Why did I pick this book up? It certainly wasn’t because of the cover. I may be shallow when it comes to a book’s fashion sense, but really, if the story interests me, I don’t care. So this ugly specimen entered my hallowed halls of reading because the SF Squeecast made me. These guys truly deserve their Hugo and I love their podcast to bits. Such good recommendations!
by Sharon Shinn
Published by: Penguin US, 2002
ebook: 384 pages
My rating: 6,5/10
First sentence: You would think that if someone commissioned your conception, paid for your gestation, and claimed you immediately after your harvesting, she would love you with her whole heart; but you would be wrong.
Jenna Starborn was created out of frozen embryonic tissue, a child unloved and unwanted. Yet she has grown up with a singularly sharp mind—and a heart that warms to those she sees as less fortunate than herself. This novel takes us into Jenna Starborn’s life, to a planet called Fieldstar, and to a property called Thorrastone—whose enigmatic lord will test the strength of that tender and compassionate heart.
Any retelling of Jane Eyre is walking the plank by default. Charlotte Bronte’s original story is not only universally beloved but also one of my very favorite books ever. I have read it many times, listened to it on audiobook, watched pretty much all the movie and TV adaptations (The BBC’s version from 2006 is the best), and generally never seem to tire of the tale. Setting the story in a science fiction universe, with interstellar travel a routine, every house equipped with a PhysiChamber to fix any diseases its residents may have, and people being grown in gen-tanks, there is still (or again) a huge gap between the classes. Not every resident of the galaxy is automatically a citizen, and citizenship comes in different levels.
So… a science fiction retelling of Jane Eyre, huh? Having just finished this book, let me say that while I enjoyed reading it very much, I am also left a bit underwhelmed. Sharon Shinn stays very close to the original and we almost get a scene-by-scene retelling, simply set on the planet Fieldstar. However, since Thorrastone Park – this alternate Thornfield Hall – is built “inspired by” old English estate manors, the setting doesn’t really have much impact on the story. Jenna works as a technician, taking care that the force field that creates a breathable atmosphere, doesn’t break down. She still spends a lot of time with Mr. Ravenbeck’s ward, Ameletta, and even teaches her a thing or two about nuclear reactors. However, apart from traveling in hovercars instead of carriages, there really wasn’t much to set this story apart from the original.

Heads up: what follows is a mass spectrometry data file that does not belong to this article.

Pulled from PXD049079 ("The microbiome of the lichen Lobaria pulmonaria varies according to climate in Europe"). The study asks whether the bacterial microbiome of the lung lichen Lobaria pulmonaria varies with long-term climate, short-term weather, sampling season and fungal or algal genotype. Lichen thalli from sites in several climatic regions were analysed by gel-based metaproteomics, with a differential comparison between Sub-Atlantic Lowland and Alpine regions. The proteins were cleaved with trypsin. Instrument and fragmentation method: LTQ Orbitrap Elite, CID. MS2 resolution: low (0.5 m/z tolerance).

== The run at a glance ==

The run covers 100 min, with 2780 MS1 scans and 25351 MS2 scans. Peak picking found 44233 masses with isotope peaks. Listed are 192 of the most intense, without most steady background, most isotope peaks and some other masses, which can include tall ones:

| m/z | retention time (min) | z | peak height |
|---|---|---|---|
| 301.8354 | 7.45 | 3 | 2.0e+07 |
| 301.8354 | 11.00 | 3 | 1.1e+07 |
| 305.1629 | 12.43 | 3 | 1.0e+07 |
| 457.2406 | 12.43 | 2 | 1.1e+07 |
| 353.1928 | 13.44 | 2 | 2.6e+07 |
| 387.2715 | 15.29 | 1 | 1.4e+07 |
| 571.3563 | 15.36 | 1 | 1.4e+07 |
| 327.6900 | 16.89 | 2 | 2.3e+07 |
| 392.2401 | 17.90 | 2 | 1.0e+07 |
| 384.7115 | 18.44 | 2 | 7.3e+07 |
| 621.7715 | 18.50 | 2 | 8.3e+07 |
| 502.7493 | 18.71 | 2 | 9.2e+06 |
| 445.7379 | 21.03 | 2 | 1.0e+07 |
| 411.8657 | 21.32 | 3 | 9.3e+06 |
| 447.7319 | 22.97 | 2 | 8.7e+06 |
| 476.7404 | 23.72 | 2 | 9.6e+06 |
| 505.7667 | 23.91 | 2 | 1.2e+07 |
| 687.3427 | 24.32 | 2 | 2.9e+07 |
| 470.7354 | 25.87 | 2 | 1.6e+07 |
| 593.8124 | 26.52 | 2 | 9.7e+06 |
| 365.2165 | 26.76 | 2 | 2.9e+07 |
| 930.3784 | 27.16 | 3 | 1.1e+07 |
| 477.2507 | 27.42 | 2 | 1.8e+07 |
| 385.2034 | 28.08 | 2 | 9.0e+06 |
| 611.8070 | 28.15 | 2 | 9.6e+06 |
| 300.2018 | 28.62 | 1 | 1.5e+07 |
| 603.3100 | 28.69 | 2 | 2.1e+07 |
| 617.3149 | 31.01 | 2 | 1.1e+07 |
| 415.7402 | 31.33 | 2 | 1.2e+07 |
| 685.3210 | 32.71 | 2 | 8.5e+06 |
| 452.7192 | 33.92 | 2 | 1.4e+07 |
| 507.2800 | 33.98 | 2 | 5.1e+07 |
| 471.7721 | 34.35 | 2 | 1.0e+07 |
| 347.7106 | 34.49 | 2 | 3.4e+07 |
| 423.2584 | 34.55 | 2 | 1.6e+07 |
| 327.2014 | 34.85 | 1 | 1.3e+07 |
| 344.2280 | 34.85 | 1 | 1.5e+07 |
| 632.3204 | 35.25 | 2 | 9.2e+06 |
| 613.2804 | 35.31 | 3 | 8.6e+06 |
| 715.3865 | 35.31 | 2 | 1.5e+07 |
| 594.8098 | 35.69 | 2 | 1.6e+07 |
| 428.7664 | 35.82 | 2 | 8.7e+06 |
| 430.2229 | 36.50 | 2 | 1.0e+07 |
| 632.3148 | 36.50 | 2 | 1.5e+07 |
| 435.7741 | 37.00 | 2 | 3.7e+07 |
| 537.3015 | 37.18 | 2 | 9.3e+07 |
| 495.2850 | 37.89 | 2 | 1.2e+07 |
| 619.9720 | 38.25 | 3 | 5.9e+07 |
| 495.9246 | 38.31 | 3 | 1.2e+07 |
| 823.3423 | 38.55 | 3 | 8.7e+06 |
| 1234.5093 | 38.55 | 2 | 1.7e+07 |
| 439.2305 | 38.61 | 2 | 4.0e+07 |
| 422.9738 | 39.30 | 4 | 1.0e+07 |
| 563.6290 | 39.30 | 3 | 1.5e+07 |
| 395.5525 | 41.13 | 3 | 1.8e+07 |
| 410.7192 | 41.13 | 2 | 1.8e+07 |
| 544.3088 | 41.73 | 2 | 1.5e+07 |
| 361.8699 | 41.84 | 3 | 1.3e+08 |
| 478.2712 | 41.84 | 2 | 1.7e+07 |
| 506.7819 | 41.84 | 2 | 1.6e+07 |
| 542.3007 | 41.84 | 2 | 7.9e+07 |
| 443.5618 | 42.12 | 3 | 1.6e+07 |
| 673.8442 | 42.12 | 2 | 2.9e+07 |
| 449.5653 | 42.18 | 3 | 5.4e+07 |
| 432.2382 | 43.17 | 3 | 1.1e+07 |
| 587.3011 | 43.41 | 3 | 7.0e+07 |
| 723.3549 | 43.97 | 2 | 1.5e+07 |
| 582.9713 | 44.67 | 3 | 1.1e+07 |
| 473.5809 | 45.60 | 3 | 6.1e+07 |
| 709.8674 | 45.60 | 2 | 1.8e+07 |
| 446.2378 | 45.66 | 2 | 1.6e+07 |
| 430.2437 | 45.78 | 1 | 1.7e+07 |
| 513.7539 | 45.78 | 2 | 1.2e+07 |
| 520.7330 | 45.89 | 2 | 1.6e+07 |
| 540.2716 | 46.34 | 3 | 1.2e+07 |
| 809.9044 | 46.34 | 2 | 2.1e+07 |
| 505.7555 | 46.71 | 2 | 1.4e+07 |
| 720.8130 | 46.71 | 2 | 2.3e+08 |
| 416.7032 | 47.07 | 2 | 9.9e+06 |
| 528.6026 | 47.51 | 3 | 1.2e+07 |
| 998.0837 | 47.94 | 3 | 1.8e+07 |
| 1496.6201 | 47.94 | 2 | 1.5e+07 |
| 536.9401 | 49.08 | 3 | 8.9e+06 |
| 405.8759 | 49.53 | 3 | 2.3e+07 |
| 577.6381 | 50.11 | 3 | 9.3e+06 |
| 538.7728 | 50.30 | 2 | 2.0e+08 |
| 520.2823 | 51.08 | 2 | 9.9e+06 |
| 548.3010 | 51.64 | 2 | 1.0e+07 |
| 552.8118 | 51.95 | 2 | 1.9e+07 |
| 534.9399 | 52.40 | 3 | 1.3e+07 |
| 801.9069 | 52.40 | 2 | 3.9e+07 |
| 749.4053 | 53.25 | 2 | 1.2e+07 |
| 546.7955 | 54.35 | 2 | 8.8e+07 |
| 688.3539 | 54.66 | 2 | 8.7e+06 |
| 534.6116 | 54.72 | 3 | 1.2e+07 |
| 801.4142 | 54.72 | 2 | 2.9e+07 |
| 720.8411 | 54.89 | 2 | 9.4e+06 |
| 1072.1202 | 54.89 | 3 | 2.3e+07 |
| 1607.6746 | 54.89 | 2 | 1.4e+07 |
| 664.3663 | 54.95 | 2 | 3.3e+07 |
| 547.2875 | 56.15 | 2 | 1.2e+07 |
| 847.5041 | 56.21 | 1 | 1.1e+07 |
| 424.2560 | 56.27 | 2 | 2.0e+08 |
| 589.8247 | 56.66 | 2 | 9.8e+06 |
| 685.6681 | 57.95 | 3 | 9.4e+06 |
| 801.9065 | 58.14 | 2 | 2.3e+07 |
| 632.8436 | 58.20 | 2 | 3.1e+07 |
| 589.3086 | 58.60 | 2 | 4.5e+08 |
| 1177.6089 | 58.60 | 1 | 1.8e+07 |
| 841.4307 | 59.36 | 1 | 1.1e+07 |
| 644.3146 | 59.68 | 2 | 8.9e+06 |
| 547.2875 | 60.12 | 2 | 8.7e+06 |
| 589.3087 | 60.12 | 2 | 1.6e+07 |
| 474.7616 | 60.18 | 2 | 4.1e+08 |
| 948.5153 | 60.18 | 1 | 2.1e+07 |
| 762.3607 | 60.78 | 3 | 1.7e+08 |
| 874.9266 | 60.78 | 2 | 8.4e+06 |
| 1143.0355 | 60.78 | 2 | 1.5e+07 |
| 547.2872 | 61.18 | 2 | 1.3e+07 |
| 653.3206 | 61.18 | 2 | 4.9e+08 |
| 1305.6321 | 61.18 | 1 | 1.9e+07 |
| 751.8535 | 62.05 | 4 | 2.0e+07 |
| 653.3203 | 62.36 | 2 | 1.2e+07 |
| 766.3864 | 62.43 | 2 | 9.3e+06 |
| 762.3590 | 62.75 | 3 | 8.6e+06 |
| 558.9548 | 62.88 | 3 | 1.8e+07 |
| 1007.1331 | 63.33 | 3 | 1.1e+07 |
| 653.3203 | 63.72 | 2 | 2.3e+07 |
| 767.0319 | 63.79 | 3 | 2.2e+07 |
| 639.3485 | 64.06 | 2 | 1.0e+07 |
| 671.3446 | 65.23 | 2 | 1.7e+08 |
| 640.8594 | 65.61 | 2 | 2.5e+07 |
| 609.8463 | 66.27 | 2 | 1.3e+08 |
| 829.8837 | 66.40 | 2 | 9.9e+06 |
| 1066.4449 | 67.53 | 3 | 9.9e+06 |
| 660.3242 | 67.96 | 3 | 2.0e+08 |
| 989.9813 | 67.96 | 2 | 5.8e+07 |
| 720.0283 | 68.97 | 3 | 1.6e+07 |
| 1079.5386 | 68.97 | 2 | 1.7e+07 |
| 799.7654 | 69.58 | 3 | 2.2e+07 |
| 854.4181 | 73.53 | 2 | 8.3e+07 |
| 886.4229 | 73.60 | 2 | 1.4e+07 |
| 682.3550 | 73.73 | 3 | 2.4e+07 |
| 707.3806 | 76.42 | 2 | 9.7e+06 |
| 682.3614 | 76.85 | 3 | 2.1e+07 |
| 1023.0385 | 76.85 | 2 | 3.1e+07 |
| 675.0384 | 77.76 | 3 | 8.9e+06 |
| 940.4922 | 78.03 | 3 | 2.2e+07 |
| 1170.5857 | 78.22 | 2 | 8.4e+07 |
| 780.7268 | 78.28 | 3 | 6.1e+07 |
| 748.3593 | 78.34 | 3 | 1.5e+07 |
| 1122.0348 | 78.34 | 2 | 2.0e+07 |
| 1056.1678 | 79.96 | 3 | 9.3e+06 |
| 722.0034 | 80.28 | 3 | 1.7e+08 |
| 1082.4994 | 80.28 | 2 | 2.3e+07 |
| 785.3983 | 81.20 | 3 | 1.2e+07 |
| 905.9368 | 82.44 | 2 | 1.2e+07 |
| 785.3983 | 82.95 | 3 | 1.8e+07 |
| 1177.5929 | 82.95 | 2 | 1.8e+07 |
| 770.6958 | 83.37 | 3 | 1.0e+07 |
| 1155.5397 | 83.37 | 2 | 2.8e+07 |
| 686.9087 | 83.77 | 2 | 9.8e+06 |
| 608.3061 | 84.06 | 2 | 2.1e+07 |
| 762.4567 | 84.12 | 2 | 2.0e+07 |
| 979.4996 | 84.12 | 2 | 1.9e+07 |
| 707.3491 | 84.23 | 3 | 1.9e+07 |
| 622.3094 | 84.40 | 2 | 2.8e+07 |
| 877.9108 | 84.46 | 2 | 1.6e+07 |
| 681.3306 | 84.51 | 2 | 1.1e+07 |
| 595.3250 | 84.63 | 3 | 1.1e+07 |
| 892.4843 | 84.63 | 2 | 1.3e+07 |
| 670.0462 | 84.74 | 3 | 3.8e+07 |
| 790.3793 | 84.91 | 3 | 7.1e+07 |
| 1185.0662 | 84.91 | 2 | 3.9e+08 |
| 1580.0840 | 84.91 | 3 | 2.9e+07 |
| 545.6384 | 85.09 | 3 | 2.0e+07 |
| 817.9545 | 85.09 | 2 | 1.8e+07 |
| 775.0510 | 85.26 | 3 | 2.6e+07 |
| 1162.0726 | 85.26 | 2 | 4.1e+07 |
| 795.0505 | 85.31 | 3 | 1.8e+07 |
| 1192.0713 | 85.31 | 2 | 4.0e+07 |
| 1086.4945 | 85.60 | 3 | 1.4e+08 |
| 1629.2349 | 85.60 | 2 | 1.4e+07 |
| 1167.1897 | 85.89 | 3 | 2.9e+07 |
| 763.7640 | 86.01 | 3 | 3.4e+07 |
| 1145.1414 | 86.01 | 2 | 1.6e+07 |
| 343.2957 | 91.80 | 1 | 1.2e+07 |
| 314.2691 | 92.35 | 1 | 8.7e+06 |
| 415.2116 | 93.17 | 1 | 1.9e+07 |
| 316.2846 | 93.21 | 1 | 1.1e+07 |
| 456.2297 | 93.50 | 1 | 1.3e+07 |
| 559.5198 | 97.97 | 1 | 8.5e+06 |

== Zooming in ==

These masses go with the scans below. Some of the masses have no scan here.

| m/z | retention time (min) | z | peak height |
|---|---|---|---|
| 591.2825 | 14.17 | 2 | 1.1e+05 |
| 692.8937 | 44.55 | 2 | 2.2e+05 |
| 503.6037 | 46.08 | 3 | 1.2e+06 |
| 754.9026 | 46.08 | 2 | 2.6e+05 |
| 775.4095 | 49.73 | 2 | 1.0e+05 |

Maybe I am being unfair. If I had read this without knowing (and loving) Jane Eyre, I probably would have adored this book. But knowing the original, and knowing it quite well, I couldn’t help but compare. On every single page. I found myself waiting for certain scenes to happen, wondering how Sharon Shinn would translate them into a universe with space travel, women working “manly” jobs, wearing men’s clothes, etc. In the end, while I found the romance believable and I really enjoyed what the author did with the games Ravenbeck and his guests play, it didn’t really work for me.
The characters, at least, are true to themselves. They are clearly recognisable as their 19th century counterparts and I cared deeply for Jenna and Ravenbeck. The one new character that is introduced feels, while equally likable, a little misplaced. What this book did for me was show just how perfect Jane Eyre is. Not only is it a gripping story of love and class division, but it is also beautifully constructed. Every puzzle piece sits in its place and if you change one thing, you’d really have to change all the others to make it work. I believe that’s why Shinn was so careful, didn’t really change anything.
Apart from one long ride on a space ship, the science fiction element fell short for me as well. I haven’t read a lot of hard sci-fi (I can’t remember any, at least) but I really would have enjoyed more descriptions of Jenna’s work as a technician. Give me all the details about the gadgets and cables she has to take care of.
In conclusion, this was a book worth reading and it showed that the author knows her craft. She evoked emotions in me, made me care about the characters, and even made Jenna tell her story to us, her “reeders”.
THE GOOD: Come on, it’s Jane Eyre!
THE BAD: Not enough science fiction, really just an almost exact retelling with no new twists.
THE VERDICT: A good book retelling one of the most beautiful stories ever. Just not what I was expecting or hoping for.
MY RATING: 6,5/10 Quite good